• The Gendarmerie’s RUBIS network was reinforced by an additional channel and connected to PTN Milicor.
• The police’s ACROPOL network was reinforced by the addition of an overlay to support essentially the specialised forces: the PAF (airports), the SPHP (VIP protection) and the public security services.

‘During the summit, more than 25 conferences were managed by the police and about 10 by the Gendarmerie.’

What were the main challenges that needed to be overcome in terms of staffing, technical aspects, geography, security and so on?
‘In itself, the summit was already a challenge, because it involved management of a large number of diversified security players in a very small area. Management by a number of operational coordination units within the information and command centres (in particular the port, Cannes and Grasse) led to good levels of coordination.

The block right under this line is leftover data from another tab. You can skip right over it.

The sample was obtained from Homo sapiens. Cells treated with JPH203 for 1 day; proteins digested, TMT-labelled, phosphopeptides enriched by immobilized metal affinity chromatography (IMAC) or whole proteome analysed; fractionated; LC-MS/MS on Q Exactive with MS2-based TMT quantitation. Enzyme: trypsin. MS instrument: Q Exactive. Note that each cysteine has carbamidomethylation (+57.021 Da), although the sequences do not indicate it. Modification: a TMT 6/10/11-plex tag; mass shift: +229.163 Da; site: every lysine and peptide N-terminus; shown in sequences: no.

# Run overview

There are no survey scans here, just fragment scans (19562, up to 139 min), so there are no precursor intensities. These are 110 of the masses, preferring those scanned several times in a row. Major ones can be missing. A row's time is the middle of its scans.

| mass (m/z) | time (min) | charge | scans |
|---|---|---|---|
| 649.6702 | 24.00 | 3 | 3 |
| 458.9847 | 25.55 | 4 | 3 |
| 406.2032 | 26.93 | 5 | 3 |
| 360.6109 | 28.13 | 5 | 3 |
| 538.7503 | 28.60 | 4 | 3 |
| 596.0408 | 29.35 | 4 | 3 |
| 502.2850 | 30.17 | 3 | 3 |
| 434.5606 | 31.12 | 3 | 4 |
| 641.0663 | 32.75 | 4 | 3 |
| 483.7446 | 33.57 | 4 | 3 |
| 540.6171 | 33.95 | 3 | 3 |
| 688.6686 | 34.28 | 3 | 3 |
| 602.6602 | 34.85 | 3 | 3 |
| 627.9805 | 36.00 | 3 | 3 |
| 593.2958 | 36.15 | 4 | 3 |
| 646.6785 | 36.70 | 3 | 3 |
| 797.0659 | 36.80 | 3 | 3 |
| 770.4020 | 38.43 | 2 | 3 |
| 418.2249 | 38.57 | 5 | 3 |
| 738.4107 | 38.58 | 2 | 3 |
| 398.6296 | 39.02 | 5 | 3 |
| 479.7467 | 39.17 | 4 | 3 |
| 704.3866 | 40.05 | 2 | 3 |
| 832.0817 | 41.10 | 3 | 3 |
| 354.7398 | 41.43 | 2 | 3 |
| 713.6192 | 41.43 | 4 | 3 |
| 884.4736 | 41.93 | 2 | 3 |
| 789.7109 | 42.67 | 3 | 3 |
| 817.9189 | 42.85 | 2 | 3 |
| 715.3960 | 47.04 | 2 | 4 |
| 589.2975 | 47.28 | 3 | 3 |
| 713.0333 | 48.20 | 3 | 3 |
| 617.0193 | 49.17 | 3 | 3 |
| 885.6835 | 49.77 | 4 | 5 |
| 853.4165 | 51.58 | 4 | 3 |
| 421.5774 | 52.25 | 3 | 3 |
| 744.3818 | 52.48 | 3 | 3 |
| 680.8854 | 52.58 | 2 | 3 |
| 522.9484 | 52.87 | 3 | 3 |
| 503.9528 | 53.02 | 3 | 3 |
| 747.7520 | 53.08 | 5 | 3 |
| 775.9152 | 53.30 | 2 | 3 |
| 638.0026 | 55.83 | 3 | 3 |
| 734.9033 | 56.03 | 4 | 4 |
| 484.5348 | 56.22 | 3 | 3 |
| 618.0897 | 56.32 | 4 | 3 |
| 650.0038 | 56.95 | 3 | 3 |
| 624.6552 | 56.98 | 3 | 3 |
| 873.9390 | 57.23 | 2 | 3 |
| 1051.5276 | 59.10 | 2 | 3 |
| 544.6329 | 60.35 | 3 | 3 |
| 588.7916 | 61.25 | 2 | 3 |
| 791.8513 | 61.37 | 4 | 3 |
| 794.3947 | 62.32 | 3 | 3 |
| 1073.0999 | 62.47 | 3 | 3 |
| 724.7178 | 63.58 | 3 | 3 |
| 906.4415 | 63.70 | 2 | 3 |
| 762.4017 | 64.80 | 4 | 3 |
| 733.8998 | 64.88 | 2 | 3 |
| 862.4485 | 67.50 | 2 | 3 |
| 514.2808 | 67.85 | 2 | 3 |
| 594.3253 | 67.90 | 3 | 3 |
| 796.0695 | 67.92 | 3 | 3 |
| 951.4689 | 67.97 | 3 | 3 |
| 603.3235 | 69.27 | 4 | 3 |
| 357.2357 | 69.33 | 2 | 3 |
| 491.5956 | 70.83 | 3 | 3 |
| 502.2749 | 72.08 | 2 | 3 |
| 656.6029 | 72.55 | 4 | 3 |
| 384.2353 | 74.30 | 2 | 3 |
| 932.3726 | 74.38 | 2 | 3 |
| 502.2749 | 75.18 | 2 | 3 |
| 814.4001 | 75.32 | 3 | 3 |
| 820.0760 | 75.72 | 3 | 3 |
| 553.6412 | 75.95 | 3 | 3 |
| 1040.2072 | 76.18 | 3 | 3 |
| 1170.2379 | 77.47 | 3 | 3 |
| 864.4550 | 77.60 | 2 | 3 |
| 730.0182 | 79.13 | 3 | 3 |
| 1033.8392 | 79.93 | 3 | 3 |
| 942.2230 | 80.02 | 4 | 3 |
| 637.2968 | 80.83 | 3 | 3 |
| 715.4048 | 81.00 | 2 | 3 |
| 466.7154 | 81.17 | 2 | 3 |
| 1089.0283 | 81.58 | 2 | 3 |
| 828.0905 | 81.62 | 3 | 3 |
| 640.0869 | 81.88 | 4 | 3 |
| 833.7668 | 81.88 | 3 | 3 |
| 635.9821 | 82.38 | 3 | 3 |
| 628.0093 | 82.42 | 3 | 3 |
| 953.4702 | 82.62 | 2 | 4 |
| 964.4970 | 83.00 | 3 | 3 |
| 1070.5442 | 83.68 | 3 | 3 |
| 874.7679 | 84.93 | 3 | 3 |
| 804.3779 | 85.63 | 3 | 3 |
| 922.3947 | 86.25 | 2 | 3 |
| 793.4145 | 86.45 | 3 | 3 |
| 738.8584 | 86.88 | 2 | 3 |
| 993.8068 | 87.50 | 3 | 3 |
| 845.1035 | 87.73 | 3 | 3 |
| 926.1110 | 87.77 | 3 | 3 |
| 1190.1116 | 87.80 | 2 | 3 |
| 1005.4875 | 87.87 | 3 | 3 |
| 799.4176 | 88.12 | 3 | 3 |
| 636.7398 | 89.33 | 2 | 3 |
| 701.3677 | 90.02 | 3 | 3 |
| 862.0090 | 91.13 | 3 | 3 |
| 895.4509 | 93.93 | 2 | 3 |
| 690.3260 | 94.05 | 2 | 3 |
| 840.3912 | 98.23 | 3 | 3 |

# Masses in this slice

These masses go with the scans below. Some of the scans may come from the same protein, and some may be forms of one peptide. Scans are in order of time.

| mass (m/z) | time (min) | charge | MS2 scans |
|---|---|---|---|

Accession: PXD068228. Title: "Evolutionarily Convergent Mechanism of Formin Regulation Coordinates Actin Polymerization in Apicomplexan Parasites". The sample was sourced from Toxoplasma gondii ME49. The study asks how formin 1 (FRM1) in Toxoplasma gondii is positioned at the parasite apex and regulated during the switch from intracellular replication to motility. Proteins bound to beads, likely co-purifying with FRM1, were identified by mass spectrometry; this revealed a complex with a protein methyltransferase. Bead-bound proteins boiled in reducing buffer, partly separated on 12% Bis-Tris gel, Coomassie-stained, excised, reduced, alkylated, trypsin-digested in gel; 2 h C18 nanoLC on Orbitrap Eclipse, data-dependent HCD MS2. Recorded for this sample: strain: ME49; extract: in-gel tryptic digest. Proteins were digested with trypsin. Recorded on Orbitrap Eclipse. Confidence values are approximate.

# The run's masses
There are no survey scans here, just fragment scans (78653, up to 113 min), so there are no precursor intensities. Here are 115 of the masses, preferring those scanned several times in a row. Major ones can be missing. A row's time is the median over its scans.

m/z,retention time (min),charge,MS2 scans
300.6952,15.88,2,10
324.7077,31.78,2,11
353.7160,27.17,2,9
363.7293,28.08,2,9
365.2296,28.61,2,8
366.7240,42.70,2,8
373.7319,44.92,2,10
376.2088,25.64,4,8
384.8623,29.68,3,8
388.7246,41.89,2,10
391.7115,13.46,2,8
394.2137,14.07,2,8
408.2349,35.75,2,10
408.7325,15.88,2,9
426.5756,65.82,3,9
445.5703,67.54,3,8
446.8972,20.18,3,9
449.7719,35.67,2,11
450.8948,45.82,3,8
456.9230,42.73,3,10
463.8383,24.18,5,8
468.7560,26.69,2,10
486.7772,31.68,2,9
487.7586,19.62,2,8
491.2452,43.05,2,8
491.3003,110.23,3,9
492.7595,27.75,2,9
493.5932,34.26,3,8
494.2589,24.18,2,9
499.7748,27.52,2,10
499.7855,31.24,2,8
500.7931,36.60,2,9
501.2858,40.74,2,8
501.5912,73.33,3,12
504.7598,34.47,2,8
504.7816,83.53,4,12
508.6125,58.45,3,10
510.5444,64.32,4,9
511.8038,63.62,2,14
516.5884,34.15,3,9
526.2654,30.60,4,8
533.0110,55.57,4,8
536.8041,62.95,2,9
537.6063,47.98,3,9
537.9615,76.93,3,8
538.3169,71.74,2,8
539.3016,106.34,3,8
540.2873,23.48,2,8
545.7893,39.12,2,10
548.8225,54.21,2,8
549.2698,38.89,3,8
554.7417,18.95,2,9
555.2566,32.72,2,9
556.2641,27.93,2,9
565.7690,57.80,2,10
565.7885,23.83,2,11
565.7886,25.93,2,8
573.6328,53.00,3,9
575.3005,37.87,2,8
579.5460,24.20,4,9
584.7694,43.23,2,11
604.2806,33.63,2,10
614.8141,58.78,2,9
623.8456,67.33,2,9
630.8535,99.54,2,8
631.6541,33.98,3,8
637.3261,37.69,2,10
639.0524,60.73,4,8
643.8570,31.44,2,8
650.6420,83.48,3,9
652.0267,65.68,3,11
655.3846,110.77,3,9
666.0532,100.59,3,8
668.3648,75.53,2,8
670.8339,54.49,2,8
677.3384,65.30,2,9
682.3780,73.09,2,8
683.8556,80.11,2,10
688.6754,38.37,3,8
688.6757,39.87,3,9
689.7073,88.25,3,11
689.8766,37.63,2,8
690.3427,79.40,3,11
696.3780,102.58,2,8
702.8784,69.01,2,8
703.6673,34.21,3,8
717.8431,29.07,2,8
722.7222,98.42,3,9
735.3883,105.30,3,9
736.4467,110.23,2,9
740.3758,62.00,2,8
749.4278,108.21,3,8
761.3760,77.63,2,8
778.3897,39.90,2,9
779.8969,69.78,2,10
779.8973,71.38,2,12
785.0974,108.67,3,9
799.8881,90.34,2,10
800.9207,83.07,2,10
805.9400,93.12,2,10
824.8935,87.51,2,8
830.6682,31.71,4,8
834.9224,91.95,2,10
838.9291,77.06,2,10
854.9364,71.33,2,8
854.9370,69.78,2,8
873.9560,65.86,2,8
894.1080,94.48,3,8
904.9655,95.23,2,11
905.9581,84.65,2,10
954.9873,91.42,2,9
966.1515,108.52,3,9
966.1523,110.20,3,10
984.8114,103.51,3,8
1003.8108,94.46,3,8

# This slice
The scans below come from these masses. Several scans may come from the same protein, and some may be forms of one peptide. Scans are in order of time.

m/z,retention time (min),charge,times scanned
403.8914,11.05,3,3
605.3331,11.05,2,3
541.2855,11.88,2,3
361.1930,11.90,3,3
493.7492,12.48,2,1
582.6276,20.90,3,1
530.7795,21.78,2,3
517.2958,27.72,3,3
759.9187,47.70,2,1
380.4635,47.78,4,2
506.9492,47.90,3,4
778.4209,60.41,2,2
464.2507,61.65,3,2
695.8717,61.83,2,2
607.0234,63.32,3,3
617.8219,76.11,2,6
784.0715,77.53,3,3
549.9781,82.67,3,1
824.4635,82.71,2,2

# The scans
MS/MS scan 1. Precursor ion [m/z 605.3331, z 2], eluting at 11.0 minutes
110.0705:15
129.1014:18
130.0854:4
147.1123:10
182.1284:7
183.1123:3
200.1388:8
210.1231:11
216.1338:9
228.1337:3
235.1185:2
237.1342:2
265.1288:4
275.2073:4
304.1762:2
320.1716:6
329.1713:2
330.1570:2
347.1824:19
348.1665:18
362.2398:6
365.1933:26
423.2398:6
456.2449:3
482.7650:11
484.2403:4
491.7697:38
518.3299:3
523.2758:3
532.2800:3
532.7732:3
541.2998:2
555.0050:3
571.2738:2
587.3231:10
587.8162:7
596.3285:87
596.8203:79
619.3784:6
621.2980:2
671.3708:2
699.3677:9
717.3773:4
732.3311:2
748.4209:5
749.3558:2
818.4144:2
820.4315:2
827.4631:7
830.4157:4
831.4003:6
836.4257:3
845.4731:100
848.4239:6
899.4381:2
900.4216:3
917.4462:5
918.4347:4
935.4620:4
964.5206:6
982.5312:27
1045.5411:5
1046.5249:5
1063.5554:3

‘What made things even more difficult was the very short reaction time available for organising the operations, as the security forces and the convoys reached the zone concerned shortly before the summit.

‘It must also be stressed that the extreme sensitivity of the convoys to be protected implies the need for a reliable, responsive and effective security system.’

How many police and Gendarmerie officers were involved in the operation?
‘About 12,000 individuals.’

What other equipment was used, if any?
‘The solution comprised the core system (Milicor PTN, ACROPOL and RUBIS), which was supplemented by:
• A fleet of helicopters equipped with air-to-ground video transmission systems
• And by the fixed video surveillance system of the Ministry of the Interior and of the cities of Nice and Cannes (where several movements took place).’

Were there any requirements for short data messaging/video, in addition to voice? If so, what was needed to make sure these requirements were met?
‘Video was used in Nice (fixed cameras) and via the air-to-ground link from the helicopters. Short data messaging was not used, with preference given to voice.’